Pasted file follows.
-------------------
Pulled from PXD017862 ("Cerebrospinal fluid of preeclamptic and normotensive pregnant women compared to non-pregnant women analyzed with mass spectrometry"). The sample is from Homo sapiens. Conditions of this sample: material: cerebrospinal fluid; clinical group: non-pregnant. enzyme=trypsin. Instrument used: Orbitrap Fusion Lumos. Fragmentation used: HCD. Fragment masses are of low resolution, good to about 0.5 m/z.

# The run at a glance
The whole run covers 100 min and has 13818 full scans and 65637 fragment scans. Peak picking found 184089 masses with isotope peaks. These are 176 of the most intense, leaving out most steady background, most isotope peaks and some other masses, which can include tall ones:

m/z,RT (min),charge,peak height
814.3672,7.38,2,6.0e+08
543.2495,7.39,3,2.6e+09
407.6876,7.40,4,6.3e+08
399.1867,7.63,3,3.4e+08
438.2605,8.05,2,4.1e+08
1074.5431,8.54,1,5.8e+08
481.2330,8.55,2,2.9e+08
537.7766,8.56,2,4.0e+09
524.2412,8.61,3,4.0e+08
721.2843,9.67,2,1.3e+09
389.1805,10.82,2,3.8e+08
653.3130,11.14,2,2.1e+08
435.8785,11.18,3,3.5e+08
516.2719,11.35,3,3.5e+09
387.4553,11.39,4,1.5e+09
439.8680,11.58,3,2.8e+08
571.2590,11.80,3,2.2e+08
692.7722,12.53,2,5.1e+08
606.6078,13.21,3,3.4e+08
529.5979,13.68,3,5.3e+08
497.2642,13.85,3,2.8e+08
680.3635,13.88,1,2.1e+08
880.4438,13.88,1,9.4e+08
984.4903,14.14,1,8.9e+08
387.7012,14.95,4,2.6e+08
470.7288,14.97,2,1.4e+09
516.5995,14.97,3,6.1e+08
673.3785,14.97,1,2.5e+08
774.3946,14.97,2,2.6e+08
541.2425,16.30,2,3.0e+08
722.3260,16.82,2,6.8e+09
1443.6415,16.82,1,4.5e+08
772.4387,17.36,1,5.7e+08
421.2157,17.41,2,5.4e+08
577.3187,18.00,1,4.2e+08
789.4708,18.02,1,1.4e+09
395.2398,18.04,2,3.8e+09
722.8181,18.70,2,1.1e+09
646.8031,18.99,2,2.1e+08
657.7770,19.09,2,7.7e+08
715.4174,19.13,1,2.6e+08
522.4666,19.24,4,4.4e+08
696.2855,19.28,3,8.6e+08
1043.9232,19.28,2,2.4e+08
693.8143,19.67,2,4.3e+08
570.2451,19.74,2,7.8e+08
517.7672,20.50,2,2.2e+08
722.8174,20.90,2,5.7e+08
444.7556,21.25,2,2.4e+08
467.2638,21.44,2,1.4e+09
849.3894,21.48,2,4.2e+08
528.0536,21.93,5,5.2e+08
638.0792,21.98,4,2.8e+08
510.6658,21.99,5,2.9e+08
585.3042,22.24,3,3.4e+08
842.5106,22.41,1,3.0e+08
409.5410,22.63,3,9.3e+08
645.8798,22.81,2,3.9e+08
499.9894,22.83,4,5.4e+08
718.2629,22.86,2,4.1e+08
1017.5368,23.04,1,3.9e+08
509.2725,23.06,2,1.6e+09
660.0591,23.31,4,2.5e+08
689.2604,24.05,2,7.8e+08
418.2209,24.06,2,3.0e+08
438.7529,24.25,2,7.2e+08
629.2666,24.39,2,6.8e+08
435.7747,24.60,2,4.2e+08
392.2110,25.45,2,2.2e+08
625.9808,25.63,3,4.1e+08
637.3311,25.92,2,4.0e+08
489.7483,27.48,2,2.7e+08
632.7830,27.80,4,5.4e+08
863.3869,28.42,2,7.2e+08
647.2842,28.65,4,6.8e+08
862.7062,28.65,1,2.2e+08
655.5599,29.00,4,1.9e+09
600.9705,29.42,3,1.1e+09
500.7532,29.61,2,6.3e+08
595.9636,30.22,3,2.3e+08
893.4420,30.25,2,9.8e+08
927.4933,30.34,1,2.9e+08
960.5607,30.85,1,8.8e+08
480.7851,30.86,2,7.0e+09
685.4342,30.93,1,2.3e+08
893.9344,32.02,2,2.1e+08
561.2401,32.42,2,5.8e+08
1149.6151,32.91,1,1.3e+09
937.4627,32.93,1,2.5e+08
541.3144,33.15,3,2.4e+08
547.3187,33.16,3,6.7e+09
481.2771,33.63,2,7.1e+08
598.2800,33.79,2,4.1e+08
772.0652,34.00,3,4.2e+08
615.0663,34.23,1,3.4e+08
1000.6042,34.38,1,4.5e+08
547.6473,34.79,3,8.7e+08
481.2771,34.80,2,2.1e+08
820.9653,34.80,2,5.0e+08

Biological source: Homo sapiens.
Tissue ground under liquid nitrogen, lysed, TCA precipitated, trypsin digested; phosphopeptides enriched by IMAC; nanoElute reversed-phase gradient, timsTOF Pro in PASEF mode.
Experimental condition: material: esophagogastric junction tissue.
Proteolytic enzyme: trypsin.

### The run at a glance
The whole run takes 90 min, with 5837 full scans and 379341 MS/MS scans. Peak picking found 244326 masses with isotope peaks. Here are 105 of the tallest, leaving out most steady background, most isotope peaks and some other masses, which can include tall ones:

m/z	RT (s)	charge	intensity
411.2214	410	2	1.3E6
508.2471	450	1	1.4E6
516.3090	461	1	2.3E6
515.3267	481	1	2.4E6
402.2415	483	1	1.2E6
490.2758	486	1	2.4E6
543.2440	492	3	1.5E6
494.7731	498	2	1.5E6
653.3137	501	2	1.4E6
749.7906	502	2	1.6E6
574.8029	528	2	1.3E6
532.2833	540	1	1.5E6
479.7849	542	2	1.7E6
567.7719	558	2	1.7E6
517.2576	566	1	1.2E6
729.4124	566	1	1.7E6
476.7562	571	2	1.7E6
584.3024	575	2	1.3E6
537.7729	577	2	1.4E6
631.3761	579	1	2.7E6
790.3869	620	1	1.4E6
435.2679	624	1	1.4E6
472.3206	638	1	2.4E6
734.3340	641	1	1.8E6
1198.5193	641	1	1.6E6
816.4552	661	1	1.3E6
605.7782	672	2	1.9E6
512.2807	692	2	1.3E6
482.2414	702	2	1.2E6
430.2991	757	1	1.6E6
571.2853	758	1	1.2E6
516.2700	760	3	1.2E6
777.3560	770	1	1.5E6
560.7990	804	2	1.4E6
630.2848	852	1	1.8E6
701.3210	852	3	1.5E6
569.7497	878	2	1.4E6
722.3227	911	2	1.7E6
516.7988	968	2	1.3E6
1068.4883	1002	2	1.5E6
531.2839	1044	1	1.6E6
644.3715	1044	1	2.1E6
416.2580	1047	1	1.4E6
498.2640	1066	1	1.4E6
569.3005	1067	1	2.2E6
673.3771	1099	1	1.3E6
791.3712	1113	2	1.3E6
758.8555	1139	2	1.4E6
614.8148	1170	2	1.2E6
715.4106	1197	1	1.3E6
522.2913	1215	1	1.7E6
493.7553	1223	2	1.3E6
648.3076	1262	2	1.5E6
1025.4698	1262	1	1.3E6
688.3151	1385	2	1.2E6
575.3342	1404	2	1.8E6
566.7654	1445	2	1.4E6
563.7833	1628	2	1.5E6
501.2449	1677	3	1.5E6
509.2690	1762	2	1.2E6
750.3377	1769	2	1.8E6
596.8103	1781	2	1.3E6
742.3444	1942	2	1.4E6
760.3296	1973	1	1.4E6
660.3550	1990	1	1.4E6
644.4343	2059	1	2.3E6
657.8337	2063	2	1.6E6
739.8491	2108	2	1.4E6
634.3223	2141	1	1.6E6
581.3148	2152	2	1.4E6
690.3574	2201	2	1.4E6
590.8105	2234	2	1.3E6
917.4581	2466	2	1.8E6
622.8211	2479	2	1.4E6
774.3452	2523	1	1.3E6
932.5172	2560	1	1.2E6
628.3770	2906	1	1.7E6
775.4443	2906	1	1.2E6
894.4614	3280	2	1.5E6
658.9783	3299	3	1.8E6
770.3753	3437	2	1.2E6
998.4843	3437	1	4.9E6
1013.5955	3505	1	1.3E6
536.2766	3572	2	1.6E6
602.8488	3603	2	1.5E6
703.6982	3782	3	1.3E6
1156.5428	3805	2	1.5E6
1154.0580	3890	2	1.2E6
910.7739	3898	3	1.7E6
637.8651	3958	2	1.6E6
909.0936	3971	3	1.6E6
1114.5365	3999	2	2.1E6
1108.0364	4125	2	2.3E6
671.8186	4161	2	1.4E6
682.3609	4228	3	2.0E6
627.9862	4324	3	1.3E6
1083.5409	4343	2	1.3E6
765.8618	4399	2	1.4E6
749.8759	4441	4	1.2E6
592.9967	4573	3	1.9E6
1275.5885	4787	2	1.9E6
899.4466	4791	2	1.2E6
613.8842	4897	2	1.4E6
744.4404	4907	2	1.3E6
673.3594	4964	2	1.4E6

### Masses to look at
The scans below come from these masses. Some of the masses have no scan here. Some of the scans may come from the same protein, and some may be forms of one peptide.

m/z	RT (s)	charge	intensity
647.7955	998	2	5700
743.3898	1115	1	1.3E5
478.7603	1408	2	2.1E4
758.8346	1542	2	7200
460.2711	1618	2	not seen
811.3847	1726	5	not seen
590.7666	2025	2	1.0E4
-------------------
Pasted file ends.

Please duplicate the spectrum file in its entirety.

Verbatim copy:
Pulled from PXD017862 ("Cerebrospinal fluid of preeclamptic and normotensive pregnant women compared to non-pregnant women analyzed with mass spectrometry"). The sample is from Homo sapiens. Conditions of this sample: material: cerebrospinal fluid; clinical group: non-pregnant. enzyme=trypsin. Instrument used: Orbitrap Fusion Lumos. Fragmentation used: HCD. Fragment masses are of low resolution, good to about 0.5 m/z.

# The run at a glance
The whole run covers 100 min and has 13818 full scans and 65637 fragment scans. Peak picking found 184089 masses with isotope peaks. These are 176 of the most intense, leaving out most steady background, most isotope peaks and some other masses, which can include tall ones:

m/z,RT (min),charge,peak height
814.3672,7.38,2,6.0e+08
543.2495,7.39,3,2.6e+09
407.6876,7.40,4,6.3e+08
399.1867,7.63,3,3.4e+08
438.2605,8.05,2,4.1e+08
1074.5431,8.54,1,5.8e+08
481.2330,8.55,2,2.9e+08
537.7766,8.56,2,4.0e+09
524.2412,8.61,3,4.0e+08
721.2843,9.67,2,1.3e+09
389.1805,10.82,2,3.8e+08
653.3130,11.14,2,2.1e+08
435.8785,11.18,3,3.5e+08
516.2719,11.35,3,3.5e+09
387.4553,11.39,4,1.5e+09
439.8680,11.58,3,2.8e+08
571.2590,11.80,3,2.2e+08
692.7722,12.53,2,5.1e+08
606.6078,13.21,3,3.4e+08
529.5979,13.68,3,5.3e+08
497.2642,13.85,3,2.8e+08
680.3635,13.88,1,2.1e+08
880.4438,13.88,1,9.4e+08
984.4903,14.14,1,8.9e+08
387.7012,14.95,4,2.6e+08
470.7288,14.97,2,1.4e+09
516.5995,14.97,3,6.1e+08
673.3785,14.97,1,2.5e+08
774.3946,14.97,2,2.6e+08
541.2425,16.30,2,3.0e+08
722.3260,16.82,2,6.8e+09
1443.6415,16.82,1,4.5e+08
772.4387,17.36,1,5.7e+08
421.2157,17.41,2,5.4e+08
577.3187,18.00,1,4.2e+08
789.4708,18.02,1,1.4e+09
395.2398,18.04,2,3.8e+09
722.8181,18.70,2,1.1e+09
646.8031,18.99,2,2.1e+08
657.7770,19.09,2,7.7e+08
715.4174,19.13,1,2.6e+08
522.4666,19.24,4,4.4e+08
696.2855,19.28,3,8.6e+08
1043.9232,19.28,2,2.4e+08
693.8143,19.67,2,4.3e+08
570.2451,19.74,2,7.8e+08
517.7672,20.50,2,2.2e+08
722.8174,20.90,2,5.7e+08
444.7556,21.25,2,2.4e+08
467.2638,21.44,2,1.4e+09
849.3894,21.48,2,4.2e+08
528.0536,21.93,5,5.2e+08
638.0792,21.98,4,2.8e+08
510.6658,21.99,5,2.9e+08
585.3042,22.24,3,3.4e+08
842.5106,22.41,1,3.0e+08
409.5410,22.63,3,9.3e+08
645.8798,22.81,2,3.9e+08
499.9894,22.83,4,5.4e+08
718.2629,22.86,2,4.1e+08
1017.5368,23.04,1,3.9e+08
509.2725,23.06,2,1.6e+09
660.0591,23.31,4,2.5e+08
689.2604,24.05,2,7.8e+08
418.2209,24.06,2,3.0e+08
438.7529,24.25,2,7.2e+08
629.2666,24.39,2,6.8e+08
435.7747,24.60,2,4.2e+08
392.2110,25.45,2,2.2e+08
625.9808,25.63,3,4.1e+08
637.3311,25.92,2,4.0e+08
489.7483,27.48,2,2.7e+08
632.7830,27.80,4,5.4e+08
863.3869,28.42,2,7.2e+08
647.2842,28.65,4,6.8e+08
862.7062,28.65,1,2.2e+08
655.5599,29.00,4,1.9e+09
600.9705,29.42,3,1.1e+09
500.7532,29.61,2,6.3e+08
595.9636,30.22,3,2.3e+08
893.4420,30.25,2,9.8e+08
927.4933,30.34,1,2.9e+08
960.5607,30.85,1,8.8e+08
480.7851,30.86,2,7.0e+09
685.4342,30.93,1,2.3e+08
893.9344,32.02,2,2.1e+08
561.2401,32.42,2,5.8e+08
1149.6151,32.91,1,1.3e+09
937.4627,32.93,1,2.5e+08
541.3144,33.15,3,2.4e+08
547.3187,33.16,3,6.7e+09
481.2771,33.63,2,7.1e+08
598.2800,33.79,2,4.1e+08
772.0652,34.00,3,4.2e+08
615.0663,34.23,1,3.4e+08
1000.6042,34.38,1,4.5e+08
547.6473,34.79,3,8.7e+08
481.2771,34.80,2,2.1e+08
820.9653,34.80,2,5.0e+08

Biological source: Homo sapiens.
Tissue ground under liquid nitrogen, lysed, TCA precipitated, trypsin digested; phosphopeptides enriched by IMAC; nanoElute reversed-phase gradient, timsTOF Pro in PASEF mode.
Experimental condition: material: esophagogastric junction tissue.
Proteolytic enzyme: trypsin.

### The run at a glance
The whole run takes 90 min, with 5837 full scans and 379341 MS/MS scans. Peak picking found 244326 masses with isotope peaks. Here are 105 of the tallest, leaving out most steady background, most isotope peaks and some other masses, which can include tall ones:

m/z	RT (s)	charge	intensity
411.2214	410	2	1.3E6
508.2471	450	1	1.4E6
516.3090	461	1	2.3E6
515.3267	481	1	2.4E6
402.2415	483	1	1.2E6
490.2758	486	1	2.4E6
543.2440	492	3	1.5E6
494.7731	498	2	1.5E6
653.3137	501	2	1.4E6
749.7906	502	2	1.6E6
574.8029	528	2	1.3E6
532.2833	540	1	1.5E6
479.7849	542	2	1.7E6
567.7719	558	2	1.7E6
517.2576	566	1	1.2E6
729.4124	566	1	1.7E6
476.7562	571	2	1.7E6
584.3024	575	2	1.3E6
537.7729	577	2	1.4E6
631.3761	579	1	2.7E6
790.3869	620	1	1.4E6
435.2679	624	1	1.4E6
472.3206	638	1	2.4E6
734.3340	641	1	1.8E6
1198.5193	641	1	1.6E6
816.4552	661	1	1.3E6
605.7782	672	2	1.9E6
512.2807	692	2	1.3E6
482.2414	702	2	1.2E6
430.2991	757	1	1.6E6
571.2853	758	1	1.2E6
516.2700	760	3	1.2E6
777.3560	770	1	1.5E6
560.7990	804	2	1.4E6
630.2848	852	1	1.8E6
701.3210	852	3	1.5E6
569.7497	878	2	1.4E6
722.3227	911	2	1.7E6
516.7988	968	2	1.3E6
1068.4883	1002	2	1.5E6
531.2839	1044	1	1.6E6
644.3715	1044	1	2.1E6
416.2580	1047	1	1.4E6
498.2640	1066	1	1.4E6
569.3005	1067	1	2.2E6
673.3771	1099	1	1.3E6
791.3712	1113	2	1.3E6
758.8555	1139	2	1.4E6
614.8148	1170	2	1.2E6
715.4106	1197	1	1.3E6
522.2913	1215	1	1.7E6
493.7553	1223	2	1.3E6
648.3076	1262	2	1.5E6
1025.4698	1262	1	1.3E6
688.3151	1385	2	1.2E6
575.3342	1404	2	1.8E6
566.7654	1445	2	1.4E6
563.7833	1628	2	1.5E6
501.2449	1677	3	1.5E6
509.2690	1762	2	1.2E6
750.3377	1769	2	1.8E6
596.8103	1781	2	1.3E6
742.3444	1942	2	1.4E6
760.3296	1973	1	1.4E6
660.3550	1990	1	1.4E6
644.4343	2059	1	2.3E6
657.8337	2063	2	1.6E6
739.8491	2108	2	1.4E6
634.3223	2141	1	1.6E6
581.3148	2152	2	1.4E6
690.3574	2201	2	1.4E6
590.8105	2234	2	1.3E6
917.4581	2466	2	1.8E6
622.8211	2479	2	1.4E6
774.3452	2523	1	1.3E6
932.5172	2560	1	1.2E6
628.3770	2906	1	1.7E6
775.4443	2906	1	1.2E6
894.4614	3280	2	1.5E6
658.9783	3299	3	1.8E6
770.3753	3437	2	1.2E6
998.4843	3437	1	4.9E6
1013.5955	3505	1	1.3E6
536.2766	3572	2	1.6E6
602.8488	3603	2	1.5E6
703.6982	3782	3	1.3E6
1156.5428	3805	2	1.5E6
1154.0580	3890	2	1.2E6
910.7739	3898	3	1.7E6
637.8651	3958	2	1.6E6
909.0936	3971	3	1.6E6
1114.5365	3999	2	2.1E6
1108.0364	4125	2	2.3E6
671.8186	4161	2	1.4E6
682.3609	4228	3	2.0E6
627.9862	4324	3	1.3E6
1083.5409	4343	2	1.3E6
765.8618	4399	2	1.4E6
749.8759	4441	4	1.2E6
592.9967	4573	3	1.9E6
1275.5885	4787	2	1.9E6
899.4466	4791	2	1.2E6
613.8842	4897	2	1.4E6
744.4404	4907	2	1.3E6
673.3594	4964	2	1.4E6

### Masses to look at
The scans below come from these masses. Some of the masses have no scan here. Some of the scans may come from the same protein, and some may be forms of one peptide.

m/z	RT (s)	charge	intensity
647.7955	998	2	5700
743.3898	1115	1	1.3E5
478.7603	1408	2	2.1E4
758.8346	1542	2	7200
460.2711	1618	2	not seen
811.3847	1726	5	not seen
590.7666	2025	2	1.0E4